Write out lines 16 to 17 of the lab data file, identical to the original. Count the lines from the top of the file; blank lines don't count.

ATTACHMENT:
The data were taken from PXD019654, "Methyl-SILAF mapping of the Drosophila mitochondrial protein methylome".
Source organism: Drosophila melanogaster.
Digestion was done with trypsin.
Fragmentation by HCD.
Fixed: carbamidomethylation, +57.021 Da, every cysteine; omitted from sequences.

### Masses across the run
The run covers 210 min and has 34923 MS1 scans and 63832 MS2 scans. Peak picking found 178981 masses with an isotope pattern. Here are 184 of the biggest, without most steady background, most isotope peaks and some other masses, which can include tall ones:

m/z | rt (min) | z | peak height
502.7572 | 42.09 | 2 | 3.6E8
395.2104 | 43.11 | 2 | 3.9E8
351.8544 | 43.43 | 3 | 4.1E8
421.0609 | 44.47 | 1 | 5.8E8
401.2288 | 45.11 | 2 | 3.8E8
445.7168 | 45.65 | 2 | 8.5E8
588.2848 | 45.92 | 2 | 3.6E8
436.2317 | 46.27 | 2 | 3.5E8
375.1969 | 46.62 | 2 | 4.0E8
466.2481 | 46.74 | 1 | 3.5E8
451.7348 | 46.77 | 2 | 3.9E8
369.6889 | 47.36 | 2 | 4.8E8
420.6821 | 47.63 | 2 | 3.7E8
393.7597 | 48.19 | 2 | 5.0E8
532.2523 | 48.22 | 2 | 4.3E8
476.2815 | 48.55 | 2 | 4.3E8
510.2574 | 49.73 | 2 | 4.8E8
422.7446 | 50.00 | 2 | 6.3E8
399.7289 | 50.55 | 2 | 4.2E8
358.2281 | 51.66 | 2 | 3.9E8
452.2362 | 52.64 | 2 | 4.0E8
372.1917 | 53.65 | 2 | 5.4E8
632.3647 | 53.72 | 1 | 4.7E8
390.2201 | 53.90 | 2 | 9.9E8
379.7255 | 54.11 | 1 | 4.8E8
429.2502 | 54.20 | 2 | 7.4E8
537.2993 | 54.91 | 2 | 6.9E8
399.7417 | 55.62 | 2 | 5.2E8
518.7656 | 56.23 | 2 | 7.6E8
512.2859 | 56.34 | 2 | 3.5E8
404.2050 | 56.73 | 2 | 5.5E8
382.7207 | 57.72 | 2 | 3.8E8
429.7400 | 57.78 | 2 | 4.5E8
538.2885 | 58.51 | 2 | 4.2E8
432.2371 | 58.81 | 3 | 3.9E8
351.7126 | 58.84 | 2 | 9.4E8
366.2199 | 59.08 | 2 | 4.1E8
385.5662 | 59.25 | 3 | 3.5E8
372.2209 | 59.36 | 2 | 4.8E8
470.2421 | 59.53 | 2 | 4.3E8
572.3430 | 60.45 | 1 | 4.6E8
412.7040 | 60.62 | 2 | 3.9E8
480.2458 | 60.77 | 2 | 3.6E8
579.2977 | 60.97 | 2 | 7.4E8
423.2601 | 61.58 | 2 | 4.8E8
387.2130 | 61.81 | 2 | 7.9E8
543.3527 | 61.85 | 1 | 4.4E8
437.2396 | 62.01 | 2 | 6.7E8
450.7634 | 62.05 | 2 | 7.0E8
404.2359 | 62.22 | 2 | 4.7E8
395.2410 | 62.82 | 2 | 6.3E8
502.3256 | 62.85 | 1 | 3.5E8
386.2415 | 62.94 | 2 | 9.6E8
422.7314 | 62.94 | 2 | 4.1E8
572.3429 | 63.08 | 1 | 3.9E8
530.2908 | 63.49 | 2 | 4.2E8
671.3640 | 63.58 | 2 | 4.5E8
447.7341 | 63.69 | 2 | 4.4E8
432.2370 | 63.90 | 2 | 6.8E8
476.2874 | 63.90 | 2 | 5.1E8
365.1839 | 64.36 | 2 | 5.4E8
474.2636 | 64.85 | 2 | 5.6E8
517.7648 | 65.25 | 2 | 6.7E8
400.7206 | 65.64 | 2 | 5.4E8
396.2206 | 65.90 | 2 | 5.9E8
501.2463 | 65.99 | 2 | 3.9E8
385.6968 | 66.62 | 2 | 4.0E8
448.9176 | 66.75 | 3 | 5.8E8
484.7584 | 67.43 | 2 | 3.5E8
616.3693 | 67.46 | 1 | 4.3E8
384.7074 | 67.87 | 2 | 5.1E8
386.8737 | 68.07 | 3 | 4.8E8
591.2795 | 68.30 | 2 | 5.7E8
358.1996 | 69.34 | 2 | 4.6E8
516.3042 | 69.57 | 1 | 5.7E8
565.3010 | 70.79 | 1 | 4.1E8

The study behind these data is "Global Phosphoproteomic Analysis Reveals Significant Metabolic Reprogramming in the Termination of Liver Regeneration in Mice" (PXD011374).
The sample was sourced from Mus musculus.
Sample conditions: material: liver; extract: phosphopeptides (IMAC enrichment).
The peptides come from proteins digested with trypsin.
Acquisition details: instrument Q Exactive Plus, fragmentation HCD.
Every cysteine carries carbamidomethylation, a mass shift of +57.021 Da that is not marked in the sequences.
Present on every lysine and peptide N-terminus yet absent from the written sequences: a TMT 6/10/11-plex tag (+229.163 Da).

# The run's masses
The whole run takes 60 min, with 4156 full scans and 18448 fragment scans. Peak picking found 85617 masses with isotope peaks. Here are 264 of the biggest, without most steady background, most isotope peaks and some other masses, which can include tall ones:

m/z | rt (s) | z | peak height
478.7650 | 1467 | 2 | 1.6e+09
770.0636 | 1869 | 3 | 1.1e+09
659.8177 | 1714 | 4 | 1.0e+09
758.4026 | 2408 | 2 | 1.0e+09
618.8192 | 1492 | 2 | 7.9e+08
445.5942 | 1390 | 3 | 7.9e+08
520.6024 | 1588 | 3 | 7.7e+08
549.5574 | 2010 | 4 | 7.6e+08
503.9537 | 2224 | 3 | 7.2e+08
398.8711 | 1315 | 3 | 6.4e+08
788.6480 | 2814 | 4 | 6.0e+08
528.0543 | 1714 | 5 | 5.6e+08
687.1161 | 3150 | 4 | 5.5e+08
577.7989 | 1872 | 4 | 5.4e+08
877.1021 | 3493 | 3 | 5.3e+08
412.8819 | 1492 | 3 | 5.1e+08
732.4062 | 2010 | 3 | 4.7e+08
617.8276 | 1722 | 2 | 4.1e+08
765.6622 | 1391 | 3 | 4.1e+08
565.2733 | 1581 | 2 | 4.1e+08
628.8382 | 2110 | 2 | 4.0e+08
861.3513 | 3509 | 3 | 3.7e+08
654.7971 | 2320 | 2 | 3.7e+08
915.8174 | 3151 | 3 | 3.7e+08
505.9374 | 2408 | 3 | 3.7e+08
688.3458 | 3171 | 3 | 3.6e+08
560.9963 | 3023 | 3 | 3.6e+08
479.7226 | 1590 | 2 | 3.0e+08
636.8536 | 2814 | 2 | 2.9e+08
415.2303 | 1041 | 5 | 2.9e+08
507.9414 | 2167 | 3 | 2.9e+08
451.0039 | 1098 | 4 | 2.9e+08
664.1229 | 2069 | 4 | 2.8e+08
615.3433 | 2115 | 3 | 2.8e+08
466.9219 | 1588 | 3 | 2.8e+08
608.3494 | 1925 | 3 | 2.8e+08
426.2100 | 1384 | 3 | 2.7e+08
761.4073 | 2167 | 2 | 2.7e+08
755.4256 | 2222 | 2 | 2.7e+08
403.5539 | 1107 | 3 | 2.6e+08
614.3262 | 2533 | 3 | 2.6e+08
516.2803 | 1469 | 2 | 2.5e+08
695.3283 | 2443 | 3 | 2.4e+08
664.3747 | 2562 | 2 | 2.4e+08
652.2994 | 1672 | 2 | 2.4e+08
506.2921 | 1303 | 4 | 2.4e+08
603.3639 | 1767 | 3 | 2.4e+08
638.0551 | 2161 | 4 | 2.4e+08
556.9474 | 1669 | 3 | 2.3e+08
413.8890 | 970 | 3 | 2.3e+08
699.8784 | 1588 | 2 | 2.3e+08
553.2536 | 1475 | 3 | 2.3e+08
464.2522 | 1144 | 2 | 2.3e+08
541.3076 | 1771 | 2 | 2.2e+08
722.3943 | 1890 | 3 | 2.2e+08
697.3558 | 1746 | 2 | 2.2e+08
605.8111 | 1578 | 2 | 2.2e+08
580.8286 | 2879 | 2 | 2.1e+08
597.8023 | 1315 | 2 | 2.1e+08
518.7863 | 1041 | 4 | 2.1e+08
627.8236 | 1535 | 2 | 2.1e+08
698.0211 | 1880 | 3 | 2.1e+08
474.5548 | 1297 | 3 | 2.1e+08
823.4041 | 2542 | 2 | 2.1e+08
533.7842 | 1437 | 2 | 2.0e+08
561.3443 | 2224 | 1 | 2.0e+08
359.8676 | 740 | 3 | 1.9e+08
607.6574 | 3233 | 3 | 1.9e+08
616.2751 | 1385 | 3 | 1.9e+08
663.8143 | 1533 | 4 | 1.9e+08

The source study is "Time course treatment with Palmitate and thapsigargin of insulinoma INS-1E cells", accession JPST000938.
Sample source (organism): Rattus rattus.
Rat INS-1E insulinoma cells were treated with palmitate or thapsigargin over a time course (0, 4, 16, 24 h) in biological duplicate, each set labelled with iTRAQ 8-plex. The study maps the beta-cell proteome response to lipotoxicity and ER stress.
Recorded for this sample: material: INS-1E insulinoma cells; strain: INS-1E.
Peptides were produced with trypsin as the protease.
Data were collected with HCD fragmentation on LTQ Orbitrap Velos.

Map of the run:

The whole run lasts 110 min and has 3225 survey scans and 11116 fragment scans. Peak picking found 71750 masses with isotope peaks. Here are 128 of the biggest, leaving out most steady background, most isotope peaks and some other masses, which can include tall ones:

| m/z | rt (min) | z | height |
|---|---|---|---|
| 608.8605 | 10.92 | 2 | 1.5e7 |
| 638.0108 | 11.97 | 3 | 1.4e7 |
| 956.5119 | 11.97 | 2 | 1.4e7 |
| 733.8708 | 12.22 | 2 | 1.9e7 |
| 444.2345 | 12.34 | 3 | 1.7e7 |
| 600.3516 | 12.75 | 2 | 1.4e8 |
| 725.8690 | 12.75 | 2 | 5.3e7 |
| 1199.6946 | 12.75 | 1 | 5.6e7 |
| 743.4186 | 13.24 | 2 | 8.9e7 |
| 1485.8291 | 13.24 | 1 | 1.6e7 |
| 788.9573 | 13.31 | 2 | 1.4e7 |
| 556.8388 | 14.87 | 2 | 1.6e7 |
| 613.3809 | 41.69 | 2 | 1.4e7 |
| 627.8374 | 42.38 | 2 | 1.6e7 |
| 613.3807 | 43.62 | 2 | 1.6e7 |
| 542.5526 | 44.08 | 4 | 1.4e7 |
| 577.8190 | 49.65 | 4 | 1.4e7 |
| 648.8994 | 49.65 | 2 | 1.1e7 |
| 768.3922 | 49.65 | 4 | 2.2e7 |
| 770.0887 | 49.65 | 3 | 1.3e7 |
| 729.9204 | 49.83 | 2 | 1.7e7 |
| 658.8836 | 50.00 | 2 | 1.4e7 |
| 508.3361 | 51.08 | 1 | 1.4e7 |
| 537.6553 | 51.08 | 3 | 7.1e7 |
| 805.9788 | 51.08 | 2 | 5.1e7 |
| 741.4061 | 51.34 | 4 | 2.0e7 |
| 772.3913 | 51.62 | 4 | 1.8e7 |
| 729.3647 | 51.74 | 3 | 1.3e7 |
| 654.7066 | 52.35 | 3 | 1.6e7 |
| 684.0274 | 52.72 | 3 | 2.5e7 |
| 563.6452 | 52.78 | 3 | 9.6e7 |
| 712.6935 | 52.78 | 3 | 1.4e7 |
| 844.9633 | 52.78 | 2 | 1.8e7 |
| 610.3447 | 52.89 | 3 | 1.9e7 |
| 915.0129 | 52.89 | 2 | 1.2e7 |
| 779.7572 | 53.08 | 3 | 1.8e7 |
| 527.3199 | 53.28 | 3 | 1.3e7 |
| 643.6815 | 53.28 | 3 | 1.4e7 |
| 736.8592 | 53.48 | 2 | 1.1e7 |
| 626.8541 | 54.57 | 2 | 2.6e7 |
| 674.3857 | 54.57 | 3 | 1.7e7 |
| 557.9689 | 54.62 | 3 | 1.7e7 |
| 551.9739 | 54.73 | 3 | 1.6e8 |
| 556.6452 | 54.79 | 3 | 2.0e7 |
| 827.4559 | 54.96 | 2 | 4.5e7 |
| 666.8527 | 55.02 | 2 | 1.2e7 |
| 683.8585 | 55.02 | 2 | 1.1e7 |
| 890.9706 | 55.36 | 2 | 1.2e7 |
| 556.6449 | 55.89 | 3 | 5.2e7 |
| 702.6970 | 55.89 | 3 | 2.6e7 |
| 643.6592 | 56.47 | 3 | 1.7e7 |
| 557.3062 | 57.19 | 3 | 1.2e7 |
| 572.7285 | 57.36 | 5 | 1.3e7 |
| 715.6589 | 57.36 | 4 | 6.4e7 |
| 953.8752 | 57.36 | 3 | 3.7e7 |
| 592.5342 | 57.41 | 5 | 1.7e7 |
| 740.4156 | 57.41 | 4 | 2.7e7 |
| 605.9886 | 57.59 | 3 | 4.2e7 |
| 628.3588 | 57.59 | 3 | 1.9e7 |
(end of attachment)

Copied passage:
436.2317 | 46.27 | 2 | 3.5E8
375.1969 | 46.62 | 2 | 4.0E8